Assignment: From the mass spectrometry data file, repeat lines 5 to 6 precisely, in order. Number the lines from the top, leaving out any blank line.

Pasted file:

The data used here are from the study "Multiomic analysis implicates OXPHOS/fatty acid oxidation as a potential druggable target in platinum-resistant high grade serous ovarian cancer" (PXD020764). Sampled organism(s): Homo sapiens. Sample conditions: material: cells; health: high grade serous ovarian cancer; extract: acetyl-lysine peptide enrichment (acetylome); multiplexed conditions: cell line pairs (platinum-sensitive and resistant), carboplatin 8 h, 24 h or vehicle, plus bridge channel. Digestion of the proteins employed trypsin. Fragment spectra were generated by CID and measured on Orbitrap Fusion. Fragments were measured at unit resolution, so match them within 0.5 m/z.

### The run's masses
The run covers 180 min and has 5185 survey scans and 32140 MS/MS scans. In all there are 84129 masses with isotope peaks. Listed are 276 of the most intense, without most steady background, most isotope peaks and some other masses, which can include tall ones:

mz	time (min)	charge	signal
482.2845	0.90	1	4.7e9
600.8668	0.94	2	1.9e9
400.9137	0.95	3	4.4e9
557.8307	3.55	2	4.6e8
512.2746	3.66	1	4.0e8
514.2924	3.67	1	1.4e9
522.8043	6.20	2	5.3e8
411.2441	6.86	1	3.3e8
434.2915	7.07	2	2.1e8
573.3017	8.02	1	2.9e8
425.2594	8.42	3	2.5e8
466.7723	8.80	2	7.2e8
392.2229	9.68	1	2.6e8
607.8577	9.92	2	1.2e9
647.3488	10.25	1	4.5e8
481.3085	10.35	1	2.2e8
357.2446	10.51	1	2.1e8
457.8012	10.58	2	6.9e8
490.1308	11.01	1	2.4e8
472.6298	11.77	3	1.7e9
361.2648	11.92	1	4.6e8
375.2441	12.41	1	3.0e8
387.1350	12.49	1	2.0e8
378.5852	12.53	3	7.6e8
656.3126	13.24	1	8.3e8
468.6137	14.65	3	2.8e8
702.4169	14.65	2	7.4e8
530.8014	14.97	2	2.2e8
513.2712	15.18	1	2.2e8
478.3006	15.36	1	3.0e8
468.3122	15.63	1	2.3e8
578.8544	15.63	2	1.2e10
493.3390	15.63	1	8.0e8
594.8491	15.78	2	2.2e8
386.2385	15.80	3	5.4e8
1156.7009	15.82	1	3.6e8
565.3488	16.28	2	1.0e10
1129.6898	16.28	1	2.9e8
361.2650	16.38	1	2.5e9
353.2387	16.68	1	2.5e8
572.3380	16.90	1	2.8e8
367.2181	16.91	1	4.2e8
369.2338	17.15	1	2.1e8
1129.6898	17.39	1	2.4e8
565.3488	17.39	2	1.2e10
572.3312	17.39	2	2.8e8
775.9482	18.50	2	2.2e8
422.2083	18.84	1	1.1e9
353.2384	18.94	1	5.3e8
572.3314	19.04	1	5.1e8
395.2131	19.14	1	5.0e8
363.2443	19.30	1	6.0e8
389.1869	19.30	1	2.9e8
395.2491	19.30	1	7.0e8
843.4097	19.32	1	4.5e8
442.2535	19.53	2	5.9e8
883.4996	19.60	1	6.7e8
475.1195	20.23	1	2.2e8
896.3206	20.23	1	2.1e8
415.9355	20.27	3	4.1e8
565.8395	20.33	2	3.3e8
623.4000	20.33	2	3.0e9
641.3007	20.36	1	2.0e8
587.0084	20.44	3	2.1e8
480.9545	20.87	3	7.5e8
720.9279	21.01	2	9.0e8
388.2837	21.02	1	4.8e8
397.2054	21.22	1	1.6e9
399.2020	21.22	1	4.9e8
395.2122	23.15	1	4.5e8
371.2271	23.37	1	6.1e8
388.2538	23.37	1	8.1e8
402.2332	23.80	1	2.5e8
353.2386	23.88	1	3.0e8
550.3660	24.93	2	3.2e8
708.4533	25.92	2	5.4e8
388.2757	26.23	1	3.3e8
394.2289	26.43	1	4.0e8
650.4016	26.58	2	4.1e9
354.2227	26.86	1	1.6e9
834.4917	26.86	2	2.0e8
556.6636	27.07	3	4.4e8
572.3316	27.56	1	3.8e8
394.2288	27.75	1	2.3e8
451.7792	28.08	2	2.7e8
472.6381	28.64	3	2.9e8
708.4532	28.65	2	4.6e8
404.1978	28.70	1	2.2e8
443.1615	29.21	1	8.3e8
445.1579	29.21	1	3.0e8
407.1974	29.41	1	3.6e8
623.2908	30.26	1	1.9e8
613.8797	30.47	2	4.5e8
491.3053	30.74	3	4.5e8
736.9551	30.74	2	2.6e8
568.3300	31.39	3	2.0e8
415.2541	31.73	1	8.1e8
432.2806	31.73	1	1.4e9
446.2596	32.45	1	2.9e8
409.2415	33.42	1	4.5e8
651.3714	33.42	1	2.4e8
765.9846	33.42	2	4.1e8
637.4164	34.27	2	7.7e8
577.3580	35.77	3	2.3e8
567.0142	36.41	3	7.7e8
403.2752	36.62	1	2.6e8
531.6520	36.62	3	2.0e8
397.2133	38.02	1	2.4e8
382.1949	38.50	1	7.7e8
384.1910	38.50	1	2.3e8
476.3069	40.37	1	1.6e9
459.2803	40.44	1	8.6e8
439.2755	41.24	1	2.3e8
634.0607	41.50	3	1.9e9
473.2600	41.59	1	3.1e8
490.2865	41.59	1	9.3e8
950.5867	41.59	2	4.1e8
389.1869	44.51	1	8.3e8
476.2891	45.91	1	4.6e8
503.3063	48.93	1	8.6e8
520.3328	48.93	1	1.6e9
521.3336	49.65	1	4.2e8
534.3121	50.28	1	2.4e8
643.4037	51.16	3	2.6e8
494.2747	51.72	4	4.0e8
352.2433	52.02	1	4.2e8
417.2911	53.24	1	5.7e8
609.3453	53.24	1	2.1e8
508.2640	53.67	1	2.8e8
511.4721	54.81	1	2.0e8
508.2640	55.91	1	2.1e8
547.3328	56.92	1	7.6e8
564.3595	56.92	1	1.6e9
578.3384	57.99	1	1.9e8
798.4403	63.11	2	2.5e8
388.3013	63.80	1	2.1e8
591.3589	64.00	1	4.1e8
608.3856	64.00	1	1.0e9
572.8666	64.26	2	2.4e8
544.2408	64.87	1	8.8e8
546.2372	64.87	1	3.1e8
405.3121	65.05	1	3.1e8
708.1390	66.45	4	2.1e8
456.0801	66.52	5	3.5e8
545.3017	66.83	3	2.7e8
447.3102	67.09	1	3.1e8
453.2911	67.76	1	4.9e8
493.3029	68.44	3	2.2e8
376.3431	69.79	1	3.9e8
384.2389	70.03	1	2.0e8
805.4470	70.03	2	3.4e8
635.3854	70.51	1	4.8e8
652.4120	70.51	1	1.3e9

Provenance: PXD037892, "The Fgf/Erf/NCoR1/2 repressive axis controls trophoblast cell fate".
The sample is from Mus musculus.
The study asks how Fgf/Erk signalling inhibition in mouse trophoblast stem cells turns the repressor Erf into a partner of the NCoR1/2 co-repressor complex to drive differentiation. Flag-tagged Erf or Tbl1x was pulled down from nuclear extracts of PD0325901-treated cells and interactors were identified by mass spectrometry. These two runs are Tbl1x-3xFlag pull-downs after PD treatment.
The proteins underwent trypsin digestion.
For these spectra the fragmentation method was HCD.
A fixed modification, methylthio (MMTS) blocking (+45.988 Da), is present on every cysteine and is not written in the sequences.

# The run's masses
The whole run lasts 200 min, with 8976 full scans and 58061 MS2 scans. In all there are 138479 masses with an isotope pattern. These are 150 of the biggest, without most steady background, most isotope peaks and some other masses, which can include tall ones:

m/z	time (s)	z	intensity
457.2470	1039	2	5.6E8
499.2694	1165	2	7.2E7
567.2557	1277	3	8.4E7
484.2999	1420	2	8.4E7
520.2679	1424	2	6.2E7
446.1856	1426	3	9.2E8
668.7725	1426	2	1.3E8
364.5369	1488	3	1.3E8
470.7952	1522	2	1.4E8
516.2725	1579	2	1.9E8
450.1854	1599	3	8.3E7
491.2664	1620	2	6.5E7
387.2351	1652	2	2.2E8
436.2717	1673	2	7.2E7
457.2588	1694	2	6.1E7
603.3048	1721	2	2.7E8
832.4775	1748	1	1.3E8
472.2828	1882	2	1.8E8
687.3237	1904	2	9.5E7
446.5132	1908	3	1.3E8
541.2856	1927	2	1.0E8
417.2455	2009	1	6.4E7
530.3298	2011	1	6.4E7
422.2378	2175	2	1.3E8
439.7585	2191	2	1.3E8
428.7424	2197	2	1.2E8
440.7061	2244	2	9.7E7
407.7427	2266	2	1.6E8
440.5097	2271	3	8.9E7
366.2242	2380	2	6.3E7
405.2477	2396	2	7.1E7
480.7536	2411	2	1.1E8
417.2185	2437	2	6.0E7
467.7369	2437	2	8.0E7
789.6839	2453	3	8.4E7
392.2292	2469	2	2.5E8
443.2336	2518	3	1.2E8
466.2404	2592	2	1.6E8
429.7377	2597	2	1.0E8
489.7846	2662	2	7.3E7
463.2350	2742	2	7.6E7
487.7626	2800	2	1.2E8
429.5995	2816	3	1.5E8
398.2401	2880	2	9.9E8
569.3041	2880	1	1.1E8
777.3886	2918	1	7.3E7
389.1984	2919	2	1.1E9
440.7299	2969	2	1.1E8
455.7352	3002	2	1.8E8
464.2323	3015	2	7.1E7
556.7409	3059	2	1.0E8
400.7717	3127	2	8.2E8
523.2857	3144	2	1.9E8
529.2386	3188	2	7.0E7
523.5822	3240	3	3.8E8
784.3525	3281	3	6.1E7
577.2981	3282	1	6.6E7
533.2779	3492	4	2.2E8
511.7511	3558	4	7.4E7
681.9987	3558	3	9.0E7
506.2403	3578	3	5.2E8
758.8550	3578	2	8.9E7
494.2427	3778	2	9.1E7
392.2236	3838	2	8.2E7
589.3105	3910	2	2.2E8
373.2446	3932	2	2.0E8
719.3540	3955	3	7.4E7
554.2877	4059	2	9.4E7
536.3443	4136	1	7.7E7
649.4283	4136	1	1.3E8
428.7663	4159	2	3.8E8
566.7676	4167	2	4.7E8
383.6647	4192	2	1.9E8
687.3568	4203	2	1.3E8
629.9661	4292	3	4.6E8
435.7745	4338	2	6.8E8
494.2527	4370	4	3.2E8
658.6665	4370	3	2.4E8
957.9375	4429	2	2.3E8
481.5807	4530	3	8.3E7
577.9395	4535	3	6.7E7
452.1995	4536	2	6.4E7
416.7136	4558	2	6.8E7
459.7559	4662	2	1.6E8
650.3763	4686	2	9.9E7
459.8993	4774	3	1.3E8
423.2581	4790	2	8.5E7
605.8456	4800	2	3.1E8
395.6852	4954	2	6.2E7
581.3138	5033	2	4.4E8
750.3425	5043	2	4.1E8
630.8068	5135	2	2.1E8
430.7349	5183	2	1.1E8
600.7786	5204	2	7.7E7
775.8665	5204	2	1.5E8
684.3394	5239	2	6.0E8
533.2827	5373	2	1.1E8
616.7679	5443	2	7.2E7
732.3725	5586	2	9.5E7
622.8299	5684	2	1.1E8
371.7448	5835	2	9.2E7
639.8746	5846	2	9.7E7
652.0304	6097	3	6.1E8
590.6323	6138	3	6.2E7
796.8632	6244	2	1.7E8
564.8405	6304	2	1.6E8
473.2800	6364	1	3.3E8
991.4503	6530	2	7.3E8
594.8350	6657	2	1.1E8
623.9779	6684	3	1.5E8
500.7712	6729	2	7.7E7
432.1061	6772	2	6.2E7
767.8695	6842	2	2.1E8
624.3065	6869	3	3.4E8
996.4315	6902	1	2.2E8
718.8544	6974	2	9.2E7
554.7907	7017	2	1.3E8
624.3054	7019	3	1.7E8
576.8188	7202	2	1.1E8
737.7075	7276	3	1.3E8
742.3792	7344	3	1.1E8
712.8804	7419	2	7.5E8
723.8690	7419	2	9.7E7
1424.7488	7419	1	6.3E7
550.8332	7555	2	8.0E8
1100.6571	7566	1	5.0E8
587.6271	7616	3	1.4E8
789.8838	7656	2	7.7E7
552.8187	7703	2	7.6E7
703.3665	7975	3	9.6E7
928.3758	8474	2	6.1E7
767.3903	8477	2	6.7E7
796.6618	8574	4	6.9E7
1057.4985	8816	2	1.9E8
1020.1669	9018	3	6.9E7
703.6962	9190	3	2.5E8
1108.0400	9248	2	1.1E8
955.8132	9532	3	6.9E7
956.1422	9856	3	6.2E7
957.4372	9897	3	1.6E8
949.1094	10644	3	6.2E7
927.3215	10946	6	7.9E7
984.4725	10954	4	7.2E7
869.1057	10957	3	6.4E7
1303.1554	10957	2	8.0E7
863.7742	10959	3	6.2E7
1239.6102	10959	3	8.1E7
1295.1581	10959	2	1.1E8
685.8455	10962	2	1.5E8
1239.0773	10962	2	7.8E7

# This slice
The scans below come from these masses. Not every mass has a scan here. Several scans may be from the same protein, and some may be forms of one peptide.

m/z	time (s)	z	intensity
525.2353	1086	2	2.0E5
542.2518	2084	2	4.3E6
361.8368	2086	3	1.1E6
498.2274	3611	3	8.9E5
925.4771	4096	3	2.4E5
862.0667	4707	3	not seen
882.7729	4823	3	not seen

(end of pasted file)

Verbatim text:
482.2845	0.90	1	4.7e9
600.8668	0.94	2	1.9e9